Put Some Rhythm in Your Thinking

If you think memorizing the scene at the castle was a trick, think of the tour guide who had to memorize the names to go with 14 faces!

You've already learned how to use association to recall someone's name. But let's say you want to remember the names of all the people on the tour. One way to do it is to repeat each name as you meet the person. Saying a name aloud is another way to stamp the names on your memory. Then you might simply repeat each name over and over to yourself after you've left the group.

But a better way, says Dr. Herrmann, might be to put those names to a beat. After all, just think how hard it is to forget the words to a song you like. Try repeating the names in a rhythmic pattern, either in syllables - Kar-en, Da-vid, Jer-ry-or to a certain beat-Kar' enen, Da' vid-vid, Jer' ry-ry. You can even insert their names into a familiar song- "Happy Birthday to Karen, Happy Birthday to David, Happy Birthday dear Jer-ry, Happy Birthday to you."

Reflection Makes for Deeper Roots

It's been a wonderful trip, something you want to remember for the rest of your life. But considering the way your memory's been working lately, how well will you remember it? It depends a lot on how meaningful you make it.

Reflecting on something and thinking about what it means to you is an excellent way to enhance later recall, says Dr. Herrmann. If you want to recall the exquisite details of the castle, for example, mentally reconstruct your visit and think about the differences between your life and the life of someone who lived there hundreds of years ago. Think about how this visit might affect your life. Has it made you think about how pampered your life is compared to the brutal struggle for survival that people experienced in the Middle Ages? Has it made you appreciate the conveniences of elevators, central heating, hot showers, and flush toilets? Or has it made you crave a simpler world?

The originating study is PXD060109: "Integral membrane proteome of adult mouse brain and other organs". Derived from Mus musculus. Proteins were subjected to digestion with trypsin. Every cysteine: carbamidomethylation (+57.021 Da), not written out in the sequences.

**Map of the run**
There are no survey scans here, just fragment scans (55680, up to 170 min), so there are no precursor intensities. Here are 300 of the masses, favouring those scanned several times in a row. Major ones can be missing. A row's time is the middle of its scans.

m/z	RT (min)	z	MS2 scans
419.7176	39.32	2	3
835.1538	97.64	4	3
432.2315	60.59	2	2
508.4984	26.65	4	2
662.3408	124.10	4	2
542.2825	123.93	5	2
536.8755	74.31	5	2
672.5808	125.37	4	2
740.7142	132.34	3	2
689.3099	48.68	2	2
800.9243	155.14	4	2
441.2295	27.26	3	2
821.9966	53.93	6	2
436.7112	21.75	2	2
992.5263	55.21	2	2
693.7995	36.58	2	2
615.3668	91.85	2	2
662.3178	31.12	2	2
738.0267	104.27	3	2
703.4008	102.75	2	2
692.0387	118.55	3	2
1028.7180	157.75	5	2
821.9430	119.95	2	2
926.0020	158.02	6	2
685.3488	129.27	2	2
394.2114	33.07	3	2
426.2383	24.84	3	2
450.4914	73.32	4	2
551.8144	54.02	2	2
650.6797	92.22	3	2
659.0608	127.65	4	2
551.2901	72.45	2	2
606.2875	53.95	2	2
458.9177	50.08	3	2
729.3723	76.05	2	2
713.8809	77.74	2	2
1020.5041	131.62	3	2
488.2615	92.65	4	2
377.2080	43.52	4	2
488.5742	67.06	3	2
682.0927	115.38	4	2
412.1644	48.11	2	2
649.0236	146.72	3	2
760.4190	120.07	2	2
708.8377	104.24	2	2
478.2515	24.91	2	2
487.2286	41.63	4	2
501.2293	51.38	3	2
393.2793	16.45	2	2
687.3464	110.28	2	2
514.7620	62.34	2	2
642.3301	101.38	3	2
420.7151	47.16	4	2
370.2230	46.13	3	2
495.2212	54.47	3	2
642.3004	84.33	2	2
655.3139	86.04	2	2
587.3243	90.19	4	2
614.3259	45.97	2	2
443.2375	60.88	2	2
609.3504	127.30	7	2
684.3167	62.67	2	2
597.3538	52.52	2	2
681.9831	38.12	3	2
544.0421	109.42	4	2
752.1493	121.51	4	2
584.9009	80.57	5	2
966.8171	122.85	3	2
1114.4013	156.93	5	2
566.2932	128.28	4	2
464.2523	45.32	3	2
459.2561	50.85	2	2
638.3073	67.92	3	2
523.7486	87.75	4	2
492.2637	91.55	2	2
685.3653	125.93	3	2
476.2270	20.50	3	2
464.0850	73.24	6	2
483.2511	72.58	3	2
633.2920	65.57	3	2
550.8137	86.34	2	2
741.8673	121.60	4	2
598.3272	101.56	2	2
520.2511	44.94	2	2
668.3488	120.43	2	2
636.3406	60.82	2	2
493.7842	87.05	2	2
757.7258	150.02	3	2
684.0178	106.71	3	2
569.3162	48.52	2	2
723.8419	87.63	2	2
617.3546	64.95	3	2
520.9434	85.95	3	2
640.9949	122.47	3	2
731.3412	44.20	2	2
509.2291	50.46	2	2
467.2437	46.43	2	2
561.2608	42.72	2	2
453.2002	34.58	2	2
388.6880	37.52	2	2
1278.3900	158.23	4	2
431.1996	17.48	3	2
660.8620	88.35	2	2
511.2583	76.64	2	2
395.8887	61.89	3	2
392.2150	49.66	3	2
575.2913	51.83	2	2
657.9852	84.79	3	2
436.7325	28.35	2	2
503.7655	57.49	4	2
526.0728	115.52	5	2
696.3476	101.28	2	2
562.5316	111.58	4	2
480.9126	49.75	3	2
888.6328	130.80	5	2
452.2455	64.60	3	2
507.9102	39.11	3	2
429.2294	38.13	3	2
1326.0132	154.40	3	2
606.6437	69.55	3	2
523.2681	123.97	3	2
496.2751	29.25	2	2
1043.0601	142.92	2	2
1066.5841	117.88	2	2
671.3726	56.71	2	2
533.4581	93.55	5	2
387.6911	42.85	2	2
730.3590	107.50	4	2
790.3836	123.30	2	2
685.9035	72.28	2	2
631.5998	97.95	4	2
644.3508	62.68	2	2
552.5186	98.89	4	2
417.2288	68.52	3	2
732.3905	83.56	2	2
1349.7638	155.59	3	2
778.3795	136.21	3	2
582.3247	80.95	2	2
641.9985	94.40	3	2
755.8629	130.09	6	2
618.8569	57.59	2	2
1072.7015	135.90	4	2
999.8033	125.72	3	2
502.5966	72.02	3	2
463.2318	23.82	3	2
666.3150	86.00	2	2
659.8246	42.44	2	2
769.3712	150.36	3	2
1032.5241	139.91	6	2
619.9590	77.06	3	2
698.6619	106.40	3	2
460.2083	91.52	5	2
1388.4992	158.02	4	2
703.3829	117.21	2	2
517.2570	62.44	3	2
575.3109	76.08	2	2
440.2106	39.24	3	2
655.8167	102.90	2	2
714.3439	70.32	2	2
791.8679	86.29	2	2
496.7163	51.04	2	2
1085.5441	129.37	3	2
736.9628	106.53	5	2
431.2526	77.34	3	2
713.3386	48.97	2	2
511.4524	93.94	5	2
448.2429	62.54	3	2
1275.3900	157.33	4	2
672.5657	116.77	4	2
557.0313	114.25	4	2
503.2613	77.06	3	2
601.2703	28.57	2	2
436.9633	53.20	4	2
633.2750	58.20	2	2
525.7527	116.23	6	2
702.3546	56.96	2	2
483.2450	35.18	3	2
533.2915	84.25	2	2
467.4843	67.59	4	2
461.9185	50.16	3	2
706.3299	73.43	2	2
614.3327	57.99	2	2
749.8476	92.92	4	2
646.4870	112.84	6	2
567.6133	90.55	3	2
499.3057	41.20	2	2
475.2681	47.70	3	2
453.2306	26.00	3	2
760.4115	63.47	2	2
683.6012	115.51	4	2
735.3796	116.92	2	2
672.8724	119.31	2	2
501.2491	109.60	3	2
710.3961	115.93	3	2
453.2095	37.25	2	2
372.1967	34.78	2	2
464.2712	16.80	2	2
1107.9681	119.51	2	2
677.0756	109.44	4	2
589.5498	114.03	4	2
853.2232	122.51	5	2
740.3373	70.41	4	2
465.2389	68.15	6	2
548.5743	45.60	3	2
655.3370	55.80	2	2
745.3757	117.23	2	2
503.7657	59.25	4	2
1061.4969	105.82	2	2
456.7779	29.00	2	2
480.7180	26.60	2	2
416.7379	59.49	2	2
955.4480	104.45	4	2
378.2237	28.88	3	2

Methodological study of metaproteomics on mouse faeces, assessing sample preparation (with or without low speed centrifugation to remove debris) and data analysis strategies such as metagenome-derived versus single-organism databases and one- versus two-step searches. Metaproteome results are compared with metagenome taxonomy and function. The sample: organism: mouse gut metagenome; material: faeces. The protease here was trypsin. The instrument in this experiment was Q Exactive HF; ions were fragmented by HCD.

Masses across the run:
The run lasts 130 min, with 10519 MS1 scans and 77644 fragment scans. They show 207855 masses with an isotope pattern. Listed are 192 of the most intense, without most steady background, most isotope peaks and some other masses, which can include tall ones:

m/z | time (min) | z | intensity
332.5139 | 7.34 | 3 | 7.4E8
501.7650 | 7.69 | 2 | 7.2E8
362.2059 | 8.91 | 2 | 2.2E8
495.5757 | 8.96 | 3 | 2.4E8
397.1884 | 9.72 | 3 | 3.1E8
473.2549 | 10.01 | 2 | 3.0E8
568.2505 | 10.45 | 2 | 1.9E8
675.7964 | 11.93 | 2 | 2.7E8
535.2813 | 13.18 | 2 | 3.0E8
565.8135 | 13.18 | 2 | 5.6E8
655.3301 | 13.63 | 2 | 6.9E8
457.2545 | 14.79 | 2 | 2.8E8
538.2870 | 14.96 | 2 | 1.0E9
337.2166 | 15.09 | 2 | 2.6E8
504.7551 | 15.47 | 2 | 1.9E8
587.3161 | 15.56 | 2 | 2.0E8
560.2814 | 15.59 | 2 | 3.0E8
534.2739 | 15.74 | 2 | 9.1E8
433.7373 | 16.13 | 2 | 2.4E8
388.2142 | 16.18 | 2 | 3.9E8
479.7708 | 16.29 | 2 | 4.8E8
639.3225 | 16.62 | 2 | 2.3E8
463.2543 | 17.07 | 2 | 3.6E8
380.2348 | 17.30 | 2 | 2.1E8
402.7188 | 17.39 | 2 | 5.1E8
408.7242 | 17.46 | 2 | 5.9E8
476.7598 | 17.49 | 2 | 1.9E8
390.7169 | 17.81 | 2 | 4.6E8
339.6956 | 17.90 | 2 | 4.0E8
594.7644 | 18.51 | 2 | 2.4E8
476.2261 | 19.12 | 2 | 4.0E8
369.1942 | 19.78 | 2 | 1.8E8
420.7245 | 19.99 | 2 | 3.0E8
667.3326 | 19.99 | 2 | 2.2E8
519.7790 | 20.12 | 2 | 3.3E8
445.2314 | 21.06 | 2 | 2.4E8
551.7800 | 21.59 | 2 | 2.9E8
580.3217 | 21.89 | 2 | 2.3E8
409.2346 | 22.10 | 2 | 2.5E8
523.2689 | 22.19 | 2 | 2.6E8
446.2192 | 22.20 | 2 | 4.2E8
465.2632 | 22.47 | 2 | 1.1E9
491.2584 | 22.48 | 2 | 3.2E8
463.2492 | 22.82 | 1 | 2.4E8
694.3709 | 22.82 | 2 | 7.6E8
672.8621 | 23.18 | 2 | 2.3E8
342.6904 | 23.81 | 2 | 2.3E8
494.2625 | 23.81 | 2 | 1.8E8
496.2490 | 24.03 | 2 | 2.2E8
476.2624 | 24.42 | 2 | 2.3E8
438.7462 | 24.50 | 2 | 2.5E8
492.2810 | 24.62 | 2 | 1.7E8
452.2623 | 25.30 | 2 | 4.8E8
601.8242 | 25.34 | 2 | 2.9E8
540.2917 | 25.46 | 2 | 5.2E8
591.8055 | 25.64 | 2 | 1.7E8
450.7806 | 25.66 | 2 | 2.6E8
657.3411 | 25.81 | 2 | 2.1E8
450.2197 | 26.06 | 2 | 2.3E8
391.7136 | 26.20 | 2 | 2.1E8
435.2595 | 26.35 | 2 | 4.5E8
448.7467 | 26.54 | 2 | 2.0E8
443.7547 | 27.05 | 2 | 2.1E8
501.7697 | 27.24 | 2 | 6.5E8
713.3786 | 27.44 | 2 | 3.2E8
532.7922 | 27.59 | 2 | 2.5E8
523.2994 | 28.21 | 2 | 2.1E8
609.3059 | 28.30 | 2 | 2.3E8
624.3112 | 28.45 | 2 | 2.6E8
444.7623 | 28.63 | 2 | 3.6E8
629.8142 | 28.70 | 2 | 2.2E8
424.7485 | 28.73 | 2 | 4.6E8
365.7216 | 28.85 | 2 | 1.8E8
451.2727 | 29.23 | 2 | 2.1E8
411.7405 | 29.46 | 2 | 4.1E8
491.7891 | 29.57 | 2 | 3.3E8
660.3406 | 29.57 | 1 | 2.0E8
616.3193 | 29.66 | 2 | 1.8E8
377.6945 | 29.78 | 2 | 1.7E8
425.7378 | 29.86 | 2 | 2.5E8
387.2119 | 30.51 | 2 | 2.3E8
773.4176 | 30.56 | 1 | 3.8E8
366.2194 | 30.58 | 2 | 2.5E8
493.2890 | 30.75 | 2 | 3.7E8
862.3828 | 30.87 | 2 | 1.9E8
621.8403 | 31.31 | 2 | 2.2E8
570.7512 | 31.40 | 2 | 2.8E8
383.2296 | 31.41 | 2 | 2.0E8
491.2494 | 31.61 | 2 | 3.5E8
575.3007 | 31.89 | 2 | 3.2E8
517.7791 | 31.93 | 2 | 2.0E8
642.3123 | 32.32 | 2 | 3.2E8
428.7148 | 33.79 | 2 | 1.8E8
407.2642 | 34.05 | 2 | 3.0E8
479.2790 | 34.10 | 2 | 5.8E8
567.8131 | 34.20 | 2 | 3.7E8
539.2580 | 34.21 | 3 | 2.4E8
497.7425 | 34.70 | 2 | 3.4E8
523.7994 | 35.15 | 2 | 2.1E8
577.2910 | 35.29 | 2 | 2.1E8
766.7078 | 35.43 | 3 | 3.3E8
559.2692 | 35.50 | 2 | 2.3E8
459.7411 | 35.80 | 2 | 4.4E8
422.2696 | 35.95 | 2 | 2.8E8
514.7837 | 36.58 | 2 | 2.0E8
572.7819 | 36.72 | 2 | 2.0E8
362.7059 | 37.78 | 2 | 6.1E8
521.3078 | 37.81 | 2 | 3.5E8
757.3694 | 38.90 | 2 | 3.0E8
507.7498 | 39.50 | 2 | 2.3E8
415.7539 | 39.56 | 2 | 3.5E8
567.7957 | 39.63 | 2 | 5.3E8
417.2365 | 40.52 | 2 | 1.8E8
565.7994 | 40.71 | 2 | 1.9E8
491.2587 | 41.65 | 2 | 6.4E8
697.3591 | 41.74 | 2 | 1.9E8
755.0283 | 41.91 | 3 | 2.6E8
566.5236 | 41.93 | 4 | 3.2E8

Roll the answers to these questions around in your mind. The memory of your visit to the castle will sink deeper and deeper until it's impossible to forget.

Give Meaning to Meaningless Words

How quickly can you name all the planets? Maybe you're not even sure how many there are!

Memorizing strings of words is something we are all confronted with at one time or another. If you can't recite the planets off the tip of your tongue, chances are you didn't memorize them the easy way when you were in school.

Memorizing a string of unrelated words requires a little elaboration, says Dr. Herrmann. You give the meaningless list some meaning.

Anyone who's studied music has used this technique. The phrase "Every good boy does fine" to any music student stands for E-G-BD-F, the notes of the treble staff, says Dr. Herrmann. The first letter of each word corresponds to the letter of a musical note. It's called mnemonics. You can use the same approach to any list you need to learn -- even your grocery list.

Oh, yes, the planets. Here's a mnemonic for that one in case you're ever asked to name them again: "Meek violet extraterrestrials make just such unusual new pets": Mercury, Venus, Earth, Mars, Jupiter, Saturn, Uranus, Neptune, and Pluto. (Boost Your Brain Power, by Ellen Michaud, Russell Wild and the editors of Prevention Magazine)